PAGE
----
A farmer and laborer by trade, John Z. enlisted in the United State Army on April 20, 1861 as part of President Lincoln's call for volunteers during what was supposed to be a 90 day suppression of the rebellion.  John Z. was mustered into the 6th regiment of the Pennsylvania Volunteer Infantry, Company E, to serve his 3 months of service to his country.  He was part of the famous First Defenders that came from the great state of Pennsylvania.

As we all know...what was thought to be a 3 month war, ended up being a 4 year struggle that would tear the country apart.
John Z. served his 3 months of duty...mostly on provost and guard duty in the Williamsport, Pa. area of the county and was mustered out of service on July 26, 1861.  He would return home only to re-enlist in the newly formed 55th PVI (Company E) on September 13, 1861...after taking a 1 1/2 month rest from his prior service.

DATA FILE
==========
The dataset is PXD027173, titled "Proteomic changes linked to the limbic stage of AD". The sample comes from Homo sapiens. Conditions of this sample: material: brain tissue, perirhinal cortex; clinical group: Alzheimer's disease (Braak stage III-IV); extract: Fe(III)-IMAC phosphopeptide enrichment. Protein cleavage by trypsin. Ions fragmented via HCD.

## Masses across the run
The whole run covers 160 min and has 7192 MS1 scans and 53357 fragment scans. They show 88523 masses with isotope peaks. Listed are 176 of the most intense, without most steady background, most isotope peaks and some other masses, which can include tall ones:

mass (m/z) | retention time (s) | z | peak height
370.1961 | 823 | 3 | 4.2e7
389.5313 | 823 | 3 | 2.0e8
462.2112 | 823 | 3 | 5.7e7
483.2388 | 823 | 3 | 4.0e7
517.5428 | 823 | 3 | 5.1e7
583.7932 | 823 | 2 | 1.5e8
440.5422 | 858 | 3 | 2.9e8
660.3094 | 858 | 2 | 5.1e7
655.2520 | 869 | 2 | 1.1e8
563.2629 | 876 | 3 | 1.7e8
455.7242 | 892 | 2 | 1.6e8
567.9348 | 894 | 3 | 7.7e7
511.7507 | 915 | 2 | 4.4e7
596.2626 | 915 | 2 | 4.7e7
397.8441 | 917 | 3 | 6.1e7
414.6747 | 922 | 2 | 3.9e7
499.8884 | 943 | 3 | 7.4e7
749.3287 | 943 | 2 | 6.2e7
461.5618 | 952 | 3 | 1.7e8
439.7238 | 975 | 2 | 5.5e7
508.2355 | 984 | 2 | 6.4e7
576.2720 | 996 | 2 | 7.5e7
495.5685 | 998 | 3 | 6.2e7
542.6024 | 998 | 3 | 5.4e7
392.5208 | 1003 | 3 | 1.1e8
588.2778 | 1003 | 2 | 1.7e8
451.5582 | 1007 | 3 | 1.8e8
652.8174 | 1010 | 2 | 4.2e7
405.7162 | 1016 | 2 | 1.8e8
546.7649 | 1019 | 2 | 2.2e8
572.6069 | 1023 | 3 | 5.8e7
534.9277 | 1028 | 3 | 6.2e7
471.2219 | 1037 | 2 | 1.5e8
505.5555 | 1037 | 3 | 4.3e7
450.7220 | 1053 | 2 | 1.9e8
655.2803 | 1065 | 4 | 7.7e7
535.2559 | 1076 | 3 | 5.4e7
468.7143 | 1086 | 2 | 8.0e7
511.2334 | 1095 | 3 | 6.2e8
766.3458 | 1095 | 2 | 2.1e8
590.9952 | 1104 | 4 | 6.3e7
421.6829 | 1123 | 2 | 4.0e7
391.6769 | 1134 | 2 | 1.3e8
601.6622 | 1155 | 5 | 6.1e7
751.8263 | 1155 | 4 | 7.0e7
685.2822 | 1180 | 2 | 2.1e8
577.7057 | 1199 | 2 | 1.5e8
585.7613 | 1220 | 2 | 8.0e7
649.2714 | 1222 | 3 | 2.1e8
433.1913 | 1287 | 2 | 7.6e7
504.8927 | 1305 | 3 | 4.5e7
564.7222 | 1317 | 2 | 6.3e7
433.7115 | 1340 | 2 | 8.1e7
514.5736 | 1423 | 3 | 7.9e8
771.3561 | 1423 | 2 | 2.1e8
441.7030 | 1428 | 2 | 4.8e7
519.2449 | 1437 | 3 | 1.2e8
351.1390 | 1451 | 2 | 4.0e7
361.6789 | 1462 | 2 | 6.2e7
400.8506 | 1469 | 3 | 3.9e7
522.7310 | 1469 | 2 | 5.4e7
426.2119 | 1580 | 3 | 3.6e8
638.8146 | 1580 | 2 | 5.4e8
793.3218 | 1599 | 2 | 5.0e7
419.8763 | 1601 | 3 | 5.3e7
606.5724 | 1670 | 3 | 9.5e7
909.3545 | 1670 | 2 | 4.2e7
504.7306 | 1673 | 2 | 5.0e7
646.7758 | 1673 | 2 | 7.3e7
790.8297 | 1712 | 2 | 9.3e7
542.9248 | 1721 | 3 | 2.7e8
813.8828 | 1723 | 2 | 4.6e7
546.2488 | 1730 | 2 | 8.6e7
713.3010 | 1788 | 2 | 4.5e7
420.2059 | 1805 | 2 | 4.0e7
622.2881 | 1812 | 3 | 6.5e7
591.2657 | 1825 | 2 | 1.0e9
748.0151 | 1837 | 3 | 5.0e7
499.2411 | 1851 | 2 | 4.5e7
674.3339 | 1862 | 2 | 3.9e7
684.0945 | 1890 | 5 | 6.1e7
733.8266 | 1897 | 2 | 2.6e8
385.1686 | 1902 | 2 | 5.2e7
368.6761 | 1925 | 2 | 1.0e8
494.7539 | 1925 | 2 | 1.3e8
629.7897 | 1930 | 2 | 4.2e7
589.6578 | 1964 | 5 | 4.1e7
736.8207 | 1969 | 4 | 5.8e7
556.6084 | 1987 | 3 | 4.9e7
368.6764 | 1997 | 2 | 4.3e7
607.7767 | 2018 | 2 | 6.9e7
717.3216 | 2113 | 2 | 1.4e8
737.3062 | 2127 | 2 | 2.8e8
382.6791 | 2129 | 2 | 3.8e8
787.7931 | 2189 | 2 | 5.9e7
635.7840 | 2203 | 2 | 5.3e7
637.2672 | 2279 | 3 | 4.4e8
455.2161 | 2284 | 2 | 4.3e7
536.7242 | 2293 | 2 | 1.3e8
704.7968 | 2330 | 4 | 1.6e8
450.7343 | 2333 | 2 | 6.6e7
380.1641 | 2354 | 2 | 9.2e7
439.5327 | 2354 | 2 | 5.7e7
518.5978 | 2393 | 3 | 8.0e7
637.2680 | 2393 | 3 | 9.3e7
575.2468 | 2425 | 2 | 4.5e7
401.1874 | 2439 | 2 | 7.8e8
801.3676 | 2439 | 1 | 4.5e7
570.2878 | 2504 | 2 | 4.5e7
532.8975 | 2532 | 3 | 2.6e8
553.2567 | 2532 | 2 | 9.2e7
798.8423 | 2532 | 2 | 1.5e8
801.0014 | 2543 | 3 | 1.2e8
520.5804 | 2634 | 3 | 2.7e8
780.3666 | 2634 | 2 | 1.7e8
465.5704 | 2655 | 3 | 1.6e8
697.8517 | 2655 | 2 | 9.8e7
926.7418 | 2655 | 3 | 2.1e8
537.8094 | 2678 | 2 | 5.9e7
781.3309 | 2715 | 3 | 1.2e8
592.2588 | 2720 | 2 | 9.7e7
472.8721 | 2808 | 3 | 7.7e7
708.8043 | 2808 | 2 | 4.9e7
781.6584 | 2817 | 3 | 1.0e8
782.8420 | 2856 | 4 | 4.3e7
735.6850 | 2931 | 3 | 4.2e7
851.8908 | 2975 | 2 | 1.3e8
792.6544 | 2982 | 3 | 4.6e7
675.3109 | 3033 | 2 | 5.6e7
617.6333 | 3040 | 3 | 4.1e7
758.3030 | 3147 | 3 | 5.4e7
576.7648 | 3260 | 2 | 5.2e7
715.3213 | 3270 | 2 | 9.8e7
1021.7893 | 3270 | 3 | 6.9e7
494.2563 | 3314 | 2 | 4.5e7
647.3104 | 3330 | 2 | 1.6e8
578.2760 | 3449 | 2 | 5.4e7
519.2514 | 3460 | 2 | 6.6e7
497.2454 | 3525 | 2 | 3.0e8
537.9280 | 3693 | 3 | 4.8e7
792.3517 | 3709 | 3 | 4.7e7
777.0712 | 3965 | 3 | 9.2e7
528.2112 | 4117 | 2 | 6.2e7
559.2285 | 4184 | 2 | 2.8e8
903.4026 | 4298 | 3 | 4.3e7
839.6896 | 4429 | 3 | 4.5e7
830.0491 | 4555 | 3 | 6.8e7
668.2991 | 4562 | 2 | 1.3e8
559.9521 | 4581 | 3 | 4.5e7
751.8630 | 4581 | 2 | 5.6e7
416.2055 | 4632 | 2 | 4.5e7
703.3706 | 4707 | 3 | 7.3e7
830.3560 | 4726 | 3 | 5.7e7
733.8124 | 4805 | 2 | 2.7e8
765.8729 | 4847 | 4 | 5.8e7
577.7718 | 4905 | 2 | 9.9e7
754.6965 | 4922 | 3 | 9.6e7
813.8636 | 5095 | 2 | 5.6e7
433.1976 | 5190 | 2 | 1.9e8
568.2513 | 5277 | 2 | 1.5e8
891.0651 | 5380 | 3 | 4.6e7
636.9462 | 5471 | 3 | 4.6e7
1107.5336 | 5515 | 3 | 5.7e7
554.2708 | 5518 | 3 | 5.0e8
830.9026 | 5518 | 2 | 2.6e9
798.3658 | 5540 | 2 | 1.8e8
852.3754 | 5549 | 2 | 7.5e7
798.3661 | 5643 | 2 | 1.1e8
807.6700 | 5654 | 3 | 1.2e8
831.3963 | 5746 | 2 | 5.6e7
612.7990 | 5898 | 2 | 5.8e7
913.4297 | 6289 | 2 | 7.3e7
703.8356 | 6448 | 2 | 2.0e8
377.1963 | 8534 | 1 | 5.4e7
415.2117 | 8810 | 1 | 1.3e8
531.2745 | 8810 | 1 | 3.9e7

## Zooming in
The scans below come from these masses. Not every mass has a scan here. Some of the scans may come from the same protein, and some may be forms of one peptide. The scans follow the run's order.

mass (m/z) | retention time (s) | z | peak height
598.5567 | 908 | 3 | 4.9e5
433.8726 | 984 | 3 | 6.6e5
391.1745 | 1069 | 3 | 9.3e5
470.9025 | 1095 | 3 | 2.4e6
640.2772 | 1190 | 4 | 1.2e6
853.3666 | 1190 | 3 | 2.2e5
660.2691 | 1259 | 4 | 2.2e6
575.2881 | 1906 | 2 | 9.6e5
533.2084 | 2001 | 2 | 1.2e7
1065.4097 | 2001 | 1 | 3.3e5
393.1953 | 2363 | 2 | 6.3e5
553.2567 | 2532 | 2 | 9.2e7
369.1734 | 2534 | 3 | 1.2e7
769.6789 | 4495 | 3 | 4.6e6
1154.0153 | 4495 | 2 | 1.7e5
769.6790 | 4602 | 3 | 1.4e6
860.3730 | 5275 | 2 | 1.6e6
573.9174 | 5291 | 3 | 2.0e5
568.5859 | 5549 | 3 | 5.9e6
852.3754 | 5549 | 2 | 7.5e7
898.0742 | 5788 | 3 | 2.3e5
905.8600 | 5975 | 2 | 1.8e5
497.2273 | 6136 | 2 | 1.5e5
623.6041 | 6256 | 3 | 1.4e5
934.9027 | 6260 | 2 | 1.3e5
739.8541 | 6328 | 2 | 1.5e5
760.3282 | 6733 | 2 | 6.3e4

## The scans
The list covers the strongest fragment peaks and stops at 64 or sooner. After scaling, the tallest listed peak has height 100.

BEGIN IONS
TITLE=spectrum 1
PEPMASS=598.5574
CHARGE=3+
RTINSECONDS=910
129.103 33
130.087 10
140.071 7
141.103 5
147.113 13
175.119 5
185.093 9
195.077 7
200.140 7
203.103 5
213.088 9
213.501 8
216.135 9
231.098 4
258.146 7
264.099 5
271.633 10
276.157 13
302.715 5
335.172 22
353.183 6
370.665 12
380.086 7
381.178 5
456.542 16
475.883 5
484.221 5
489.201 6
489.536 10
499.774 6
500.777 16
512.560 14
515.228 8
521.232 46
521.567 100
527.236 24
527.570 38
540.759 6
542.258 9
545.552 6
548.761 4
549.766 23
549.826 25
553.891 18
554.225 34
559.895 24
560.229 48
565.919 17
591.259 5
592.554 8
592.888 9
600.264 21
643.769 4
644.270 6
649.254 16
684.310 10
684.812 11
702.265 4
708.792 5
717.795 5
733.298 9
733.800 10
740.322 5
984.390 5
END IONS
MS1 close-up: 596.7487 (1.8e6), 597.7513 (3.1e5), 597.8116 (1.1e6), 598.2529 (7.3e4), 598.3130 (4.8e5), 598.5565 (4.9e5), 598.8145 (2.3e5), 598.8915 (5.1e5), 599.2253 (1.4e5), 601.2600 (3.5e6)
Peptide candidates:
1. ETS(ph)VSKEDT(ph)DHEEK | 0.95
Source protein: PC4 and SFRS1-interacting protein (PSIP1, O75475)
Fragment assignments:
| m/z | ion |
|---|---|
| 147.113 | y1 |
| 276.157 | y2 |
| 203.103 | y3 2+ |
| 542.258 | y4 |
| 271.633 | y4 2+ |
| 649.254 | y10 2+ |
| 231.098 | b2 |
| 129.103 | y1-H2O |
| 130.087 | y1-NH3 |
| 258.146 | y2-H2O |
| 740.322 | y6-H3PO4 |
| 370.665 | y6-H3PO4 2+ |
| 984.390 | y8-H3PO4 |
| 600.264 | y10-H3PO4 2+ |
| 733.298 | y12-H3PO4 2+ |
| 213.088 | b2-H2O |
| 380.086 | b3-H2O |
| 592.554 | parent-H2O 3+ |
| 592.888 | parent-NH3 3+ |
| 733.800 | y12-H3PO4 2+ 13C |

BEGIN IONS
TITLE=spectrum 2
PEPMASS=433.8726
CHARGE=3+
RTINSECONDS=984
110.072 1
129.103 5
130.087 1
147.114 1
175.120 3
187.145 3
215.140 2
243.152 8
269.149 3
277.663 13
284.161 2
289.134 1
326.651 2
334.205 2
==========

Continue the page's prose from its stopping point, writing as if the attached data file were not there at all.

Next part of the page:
John W. Derr - Civil War

John W. Derr (JWD) was born in Barry Township, Schuylkill County, Pennsylvania on October 7, 1839.  He enlisted in the Union Army in September of 1861 and was mustered into the 48th Pennsylvania Volunteer Infantry, Company D at Camp Curtin, Harrisburg Pa, in that same month. From Harrisburg, the 48th PVI transitioned through Baltimore, MD and then down the Chesapeake Bay to Fort Monroe in Virginia. From there, the 48th PVI was attached to the larger Burnsides Expedition to North Carolina (Hatteras/New Berne area). After the North Carolina expedition the 48th PVI was moved north and participated in the 2nd battle of Bull Run, where JWD was wounded on August 29th, 1862 and taken prisoner. He was paroled by the Confederates, and was transported to Georgetown College Hospital in Washington, D.C. After staying in Washington and missing the battles of Antietam and South Mountain, he was transferred to the Cherry and Broad Street hospital in Philadelphia, Pa in December of 1863. He was subsequently furloed home for further recuperation.